Now here's a real blast from the past. In between all my research and other article-writing on how to knit I just love listening to music.
Just last month on the PBS stations if you happened to catch it, was a dynamite special called "The British Beat". Finally. Now, I love Elvis, especially his early years, and doo-wop in general, but all of that has been done to death on tv, and I know that there never was, nor will there ever be, music like we had in the '60's!
For some reason, I don't know why, I have always had a special place in my heart for all things British. (It must have something to do with castles, kings, queens, and Paul McCartney's gorgeous brown eyes, but that's another story.)
In between learning to knit back when I was in high school, my eye was always on the London beat. Never having travelled overseas, it is still tops on my list of places to visit. And soon!
Learning to knit was so much more fun with the Beatles or Dusty Springfield. Poring over my little "how to knit" book never was better then when listening to "Time of the Season" by The Zombies or "Baby Baby Can't You Hear My Heart Beat?" by Herman's Hermits.
Walking up to town after school on any weekday, my girlfriend Marlene and I loved poking around in the yarn shop. On weekends we would get together in one living room or another and learn how to cast-on with The Tremeloes to the upbeat "Here Comes My Baby" or the harmonious "Silence Is Golden." We could listen all day and never hear the same song twice!
Eventually we would actually complete an entire cast-on row and start knitting! Slowly, we learned the knit stitch, while The Hollies told us about their famous "Bus Stop." Frustrations with dropped stitches never seemed so bad while Gerry and the Pacemakers told us "Don't Let The Sun Catch You Crying."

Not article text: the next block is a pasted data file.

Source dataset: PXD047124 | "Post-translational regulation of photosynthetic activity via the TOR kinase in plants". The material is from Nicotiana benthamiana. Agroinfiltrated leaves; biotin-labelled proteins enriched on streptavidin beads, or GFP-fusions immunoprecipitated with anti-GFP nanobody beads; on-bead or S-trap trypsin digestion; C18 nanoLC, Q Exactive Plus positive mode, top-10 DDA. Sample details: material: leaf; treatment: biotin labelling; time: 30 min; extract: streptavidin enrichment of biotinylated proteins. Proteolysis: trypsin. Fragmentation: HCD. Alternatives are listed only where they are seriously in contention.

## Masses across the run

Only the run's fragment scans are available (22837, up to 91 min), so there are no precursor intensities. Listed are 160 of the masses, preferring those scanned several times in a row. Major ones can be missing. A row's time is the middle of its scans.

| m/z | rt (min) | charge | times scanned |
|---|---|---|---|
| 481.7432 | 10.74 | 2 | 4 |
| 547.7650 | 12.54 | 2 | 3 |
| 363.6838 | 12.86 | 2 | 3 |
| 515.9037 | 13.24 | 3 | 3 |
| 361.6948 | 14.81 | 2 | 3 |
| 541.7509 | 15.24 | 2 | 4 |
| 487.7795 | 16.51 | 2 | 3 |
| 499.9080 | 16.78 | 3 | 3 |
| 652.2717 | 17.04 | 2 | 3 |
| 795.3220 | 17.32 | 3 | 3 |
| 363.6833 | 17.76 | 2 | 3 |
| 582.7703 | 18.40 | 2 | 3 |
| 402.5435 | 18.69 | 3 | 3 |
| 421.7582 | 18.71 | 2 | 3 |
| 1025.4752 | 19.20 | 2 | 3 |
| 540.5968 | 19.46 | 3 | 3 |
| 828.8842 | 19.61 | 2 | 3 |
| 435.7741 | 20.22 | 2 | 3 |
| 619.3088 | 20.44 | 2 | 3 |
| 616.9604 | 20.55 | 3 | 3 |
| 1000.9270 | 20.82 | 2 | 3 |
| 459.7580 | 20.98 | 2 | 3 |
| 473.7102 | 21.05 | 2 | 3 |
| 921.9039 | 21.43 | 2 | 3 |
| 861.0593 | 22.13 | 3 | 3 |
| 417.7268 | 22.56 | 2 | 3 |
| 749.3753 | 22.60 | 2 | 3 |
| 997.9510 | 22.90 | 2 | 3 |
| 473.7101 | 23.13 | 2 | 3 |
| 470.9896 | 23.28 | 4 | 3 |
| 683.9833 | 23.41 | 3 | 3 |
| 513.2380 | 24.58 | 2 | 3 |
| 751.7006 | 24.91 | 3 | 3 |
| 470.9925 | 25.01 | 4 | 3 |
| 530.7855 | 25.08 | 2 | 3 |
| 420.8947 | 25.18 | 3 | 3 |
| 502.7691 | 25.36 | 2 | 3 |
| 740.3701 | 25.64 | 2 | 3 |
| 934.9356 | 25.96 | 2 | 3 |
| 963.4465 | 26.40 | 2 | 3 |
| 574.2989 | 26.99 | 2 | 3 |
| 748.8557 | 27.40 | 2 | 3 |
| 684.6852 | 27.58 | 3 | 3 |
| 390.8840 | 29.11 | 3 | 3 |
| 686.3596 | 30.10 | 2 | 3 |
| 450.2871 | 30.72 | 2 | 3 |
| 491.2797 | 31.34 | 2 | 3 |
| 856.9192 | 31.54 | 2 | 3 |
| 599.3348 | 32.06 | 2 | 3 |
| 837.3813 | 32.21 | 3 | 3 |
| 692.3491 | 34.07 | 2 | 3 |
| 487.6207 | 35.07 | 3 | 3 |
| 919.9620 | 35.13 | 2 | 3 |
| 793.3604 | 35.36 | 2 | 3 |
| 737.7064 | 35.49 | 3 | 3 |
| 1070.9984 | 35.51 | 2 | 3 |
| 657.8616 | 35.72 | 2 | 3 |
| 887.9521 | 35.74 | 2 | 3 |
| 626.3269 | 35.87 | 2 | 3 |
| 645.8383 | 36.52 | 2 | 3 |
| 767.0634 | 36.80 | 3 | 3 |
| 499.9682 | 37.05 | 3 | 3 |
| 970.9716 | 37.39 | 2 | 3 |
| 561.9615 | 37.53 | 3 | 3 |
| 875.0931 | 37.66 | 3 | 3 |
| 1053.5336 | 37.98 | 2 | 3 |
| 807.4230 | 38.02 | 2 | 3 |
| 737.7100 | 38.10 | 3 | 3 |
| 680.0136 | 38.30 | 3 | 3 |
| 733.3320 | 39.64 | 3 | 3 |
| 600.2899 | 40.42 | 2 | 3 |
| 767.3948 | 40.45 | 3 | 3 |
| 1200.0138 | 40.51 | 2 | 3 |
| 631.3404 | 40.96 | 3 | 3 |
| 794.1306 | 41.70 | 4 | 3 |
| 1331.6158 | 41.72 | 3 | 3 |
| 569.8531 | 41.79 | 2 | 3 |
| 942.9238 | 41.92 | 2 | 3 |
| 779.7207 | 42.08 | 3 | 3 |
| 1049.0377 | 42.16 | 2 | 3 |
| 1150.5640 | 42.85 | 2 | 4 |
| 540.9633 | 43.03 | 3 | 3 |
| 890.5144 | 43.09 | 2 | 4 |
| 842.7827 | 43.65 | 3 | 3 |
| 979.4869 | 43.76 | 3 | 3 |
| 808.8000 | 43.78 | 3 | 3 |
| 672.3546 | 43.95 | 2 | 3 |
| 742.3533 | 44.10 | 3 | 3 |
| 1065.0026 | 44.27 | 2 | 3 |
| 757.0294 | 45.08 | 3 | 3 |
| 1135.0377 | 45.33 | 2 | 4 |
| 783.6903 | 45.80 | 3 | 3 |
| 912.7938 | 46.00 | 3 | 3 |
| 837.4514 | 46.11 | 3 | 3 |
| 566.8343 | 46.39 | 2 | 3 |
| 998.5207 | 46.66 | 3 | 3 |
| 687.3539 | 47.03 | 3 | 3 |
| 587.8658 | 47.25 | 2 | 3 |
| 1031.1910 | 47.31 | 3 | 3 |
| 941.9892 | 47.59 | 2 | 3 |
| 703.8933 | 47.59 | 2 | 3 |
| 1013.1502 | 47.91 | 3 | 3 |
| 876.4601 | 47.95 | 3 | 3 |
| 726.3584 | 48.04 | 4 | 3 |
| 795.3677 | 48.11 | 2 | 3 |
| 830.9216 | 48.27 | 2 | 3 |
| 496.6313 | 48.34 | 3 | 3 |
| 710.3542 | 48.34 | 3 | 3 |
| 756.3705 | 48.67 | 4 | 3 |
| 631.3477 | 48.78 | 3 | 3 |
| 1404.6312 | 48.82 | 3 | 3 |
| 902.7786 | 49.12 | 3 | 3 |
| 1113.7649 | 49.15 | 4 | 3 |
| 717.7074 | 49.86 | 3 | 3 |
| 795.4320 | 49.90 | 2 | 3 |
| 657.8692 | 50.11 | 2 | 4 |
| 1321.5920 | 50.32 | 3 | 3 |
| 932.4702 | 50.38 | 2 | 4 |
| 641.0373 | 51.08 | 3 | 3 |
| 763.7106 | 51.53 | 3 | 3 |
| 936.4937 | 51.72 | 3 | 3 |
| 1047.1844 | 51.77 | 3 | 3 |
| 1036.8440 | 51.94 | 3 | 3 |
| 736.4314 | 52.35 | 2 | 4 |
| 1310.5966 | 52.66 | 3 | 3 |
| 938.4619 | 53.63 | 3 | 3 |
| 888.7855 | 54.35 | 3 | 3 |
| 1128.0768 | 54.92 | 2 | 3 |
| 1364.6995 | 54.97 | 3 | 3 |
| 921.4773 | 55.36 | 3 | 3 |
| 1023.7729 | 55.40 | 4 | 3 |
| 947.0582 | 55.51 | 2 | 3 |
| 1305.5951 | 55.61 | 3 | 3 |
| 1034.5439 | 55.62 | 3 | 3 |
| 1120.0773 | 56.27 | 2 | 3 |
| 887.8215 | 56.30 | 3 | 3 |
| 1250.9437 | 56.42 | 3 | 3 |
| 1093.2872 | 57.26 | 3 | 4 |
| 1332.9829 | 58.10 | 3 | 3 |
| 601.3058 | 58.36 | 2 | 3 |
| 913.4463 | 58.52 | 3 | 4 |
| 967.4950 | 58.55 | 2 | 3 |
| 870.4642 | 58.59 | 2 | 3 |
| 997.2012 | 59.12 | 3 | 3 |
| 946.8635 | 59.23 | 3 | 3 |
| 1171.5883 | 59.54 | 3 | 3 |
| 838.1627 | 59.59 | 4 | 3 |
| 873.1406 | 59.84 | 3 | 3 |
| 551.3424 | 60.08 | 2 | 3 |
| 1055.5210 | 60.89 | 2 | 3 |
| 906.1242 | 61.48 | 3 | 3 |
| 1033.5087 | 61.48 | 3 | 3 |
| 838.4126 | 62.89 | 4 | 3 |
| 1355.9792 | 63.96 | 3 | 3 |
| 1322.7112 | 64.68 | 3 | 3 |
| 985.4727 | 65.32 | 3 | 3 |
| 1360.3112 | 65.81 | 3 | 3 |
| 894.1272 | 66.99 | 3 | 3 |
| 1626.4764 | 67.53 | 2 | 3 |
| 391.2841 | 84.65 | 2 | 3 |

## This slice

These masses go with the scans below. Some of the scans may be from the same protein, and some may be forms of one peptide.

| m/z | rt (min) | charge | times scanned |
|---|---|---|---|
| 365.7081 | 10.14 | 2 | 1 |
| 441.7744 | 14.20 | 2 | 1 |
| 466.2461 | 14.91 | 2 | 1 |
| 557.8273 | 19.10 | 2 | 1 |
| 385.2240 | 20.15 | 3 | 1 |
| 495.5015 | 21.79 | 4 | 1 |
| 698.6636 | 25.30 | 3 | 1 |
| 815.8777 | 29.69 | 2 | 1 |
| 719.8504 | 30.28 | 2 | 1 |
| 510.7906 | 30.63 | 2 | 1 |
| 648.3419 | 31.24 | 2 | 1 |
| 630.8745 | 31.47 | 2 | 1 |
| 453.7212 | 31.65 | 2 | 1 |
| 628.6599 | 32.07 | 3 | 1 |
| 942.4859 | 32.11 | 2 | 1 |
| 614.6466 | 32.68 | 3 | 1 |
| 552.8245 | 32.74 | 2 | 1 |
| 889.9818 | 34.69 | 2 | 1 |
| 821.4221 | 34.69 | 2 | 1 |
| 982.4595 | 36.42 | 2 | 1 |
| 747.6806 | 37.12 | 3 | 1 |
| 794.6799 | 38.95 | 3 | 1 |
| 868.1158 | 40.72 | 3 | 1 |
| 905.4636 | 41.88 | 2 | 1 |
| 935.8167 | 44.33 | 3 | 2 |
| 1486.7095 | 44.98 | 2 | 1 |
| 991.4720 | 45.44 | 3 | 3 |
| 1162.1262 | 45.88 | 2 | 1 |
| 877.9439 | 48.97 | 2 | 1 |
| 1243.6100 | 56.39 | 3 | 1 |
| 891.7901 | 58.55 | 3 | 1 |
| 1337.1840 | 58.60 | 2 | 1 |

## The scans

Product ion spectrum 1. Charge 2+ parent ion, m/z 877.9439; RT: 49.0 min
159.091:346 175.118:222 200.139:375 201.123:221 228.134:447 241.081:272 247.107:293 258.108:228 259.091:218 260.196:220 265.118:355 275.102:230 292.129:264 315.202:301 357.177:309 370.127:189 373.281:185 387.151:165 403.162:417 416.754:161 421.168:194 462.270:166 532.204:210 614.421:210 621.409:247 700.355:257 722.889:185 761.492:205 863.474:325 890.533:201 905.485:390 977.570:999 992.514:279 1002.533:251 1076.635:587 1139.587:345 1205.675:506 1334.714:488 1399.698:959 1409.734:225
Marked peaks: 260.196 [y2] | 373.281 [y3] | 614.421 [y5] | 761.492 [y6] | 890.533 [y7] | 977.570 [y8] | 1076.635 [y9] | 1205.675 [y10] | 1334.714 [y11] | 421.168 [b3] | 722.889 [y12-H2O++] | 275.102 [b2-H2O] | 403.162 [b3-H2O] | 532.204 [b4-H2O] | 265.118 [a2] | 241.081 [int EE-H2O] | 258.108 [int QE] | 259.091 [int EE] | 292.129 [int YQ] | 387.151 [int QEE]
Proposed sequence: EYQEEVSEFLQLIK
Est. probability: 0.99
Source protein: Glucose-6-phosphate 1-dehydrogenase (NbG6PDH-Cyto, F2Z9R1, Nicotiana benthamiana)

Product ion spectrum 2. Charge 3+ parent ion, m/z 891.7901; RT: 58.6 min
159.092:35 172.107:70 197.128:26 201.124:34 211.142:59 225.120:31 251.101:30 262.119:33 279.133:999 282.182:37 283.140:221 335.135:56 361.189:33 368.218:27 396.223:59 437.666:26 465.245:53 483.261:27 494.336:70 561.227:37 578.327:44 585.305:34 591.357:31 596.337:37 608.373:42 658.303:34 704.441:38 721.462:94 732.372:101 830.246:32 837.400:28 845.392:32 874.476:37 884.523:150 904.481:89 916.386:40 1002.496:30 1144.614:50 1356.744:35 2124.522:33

Over and over again the deep piano chords of Petula Clark's "Downtown" kept us company on the back porch while mastering the purl stitch. Searching for yarns in our fav colors and extra needles for new projects was helped along by Peter & Gordon's "I Won't Stay in a World Without Love." And didn't it just mean something that Peter Asher is Jane Asher's brother, she who seemed to have won the heart of one Paul McCartney. Naturally, it doesn't mean anything anymore -- but what does mean something is that so many of these same sounds and same groups still play today! And they're good! As in 'turn-your-head-away-from-the-tv/dvd-and-it-sounds-just-like-1969-on-the-radio-good!!'
Now, so many years later, my knitting has been transformed! Along with all the groups I loved, some still rockin', some no longer with us, all have a special place in my heart!
So stay tuned for some groovy patterns! Cheers!
Just like I remember!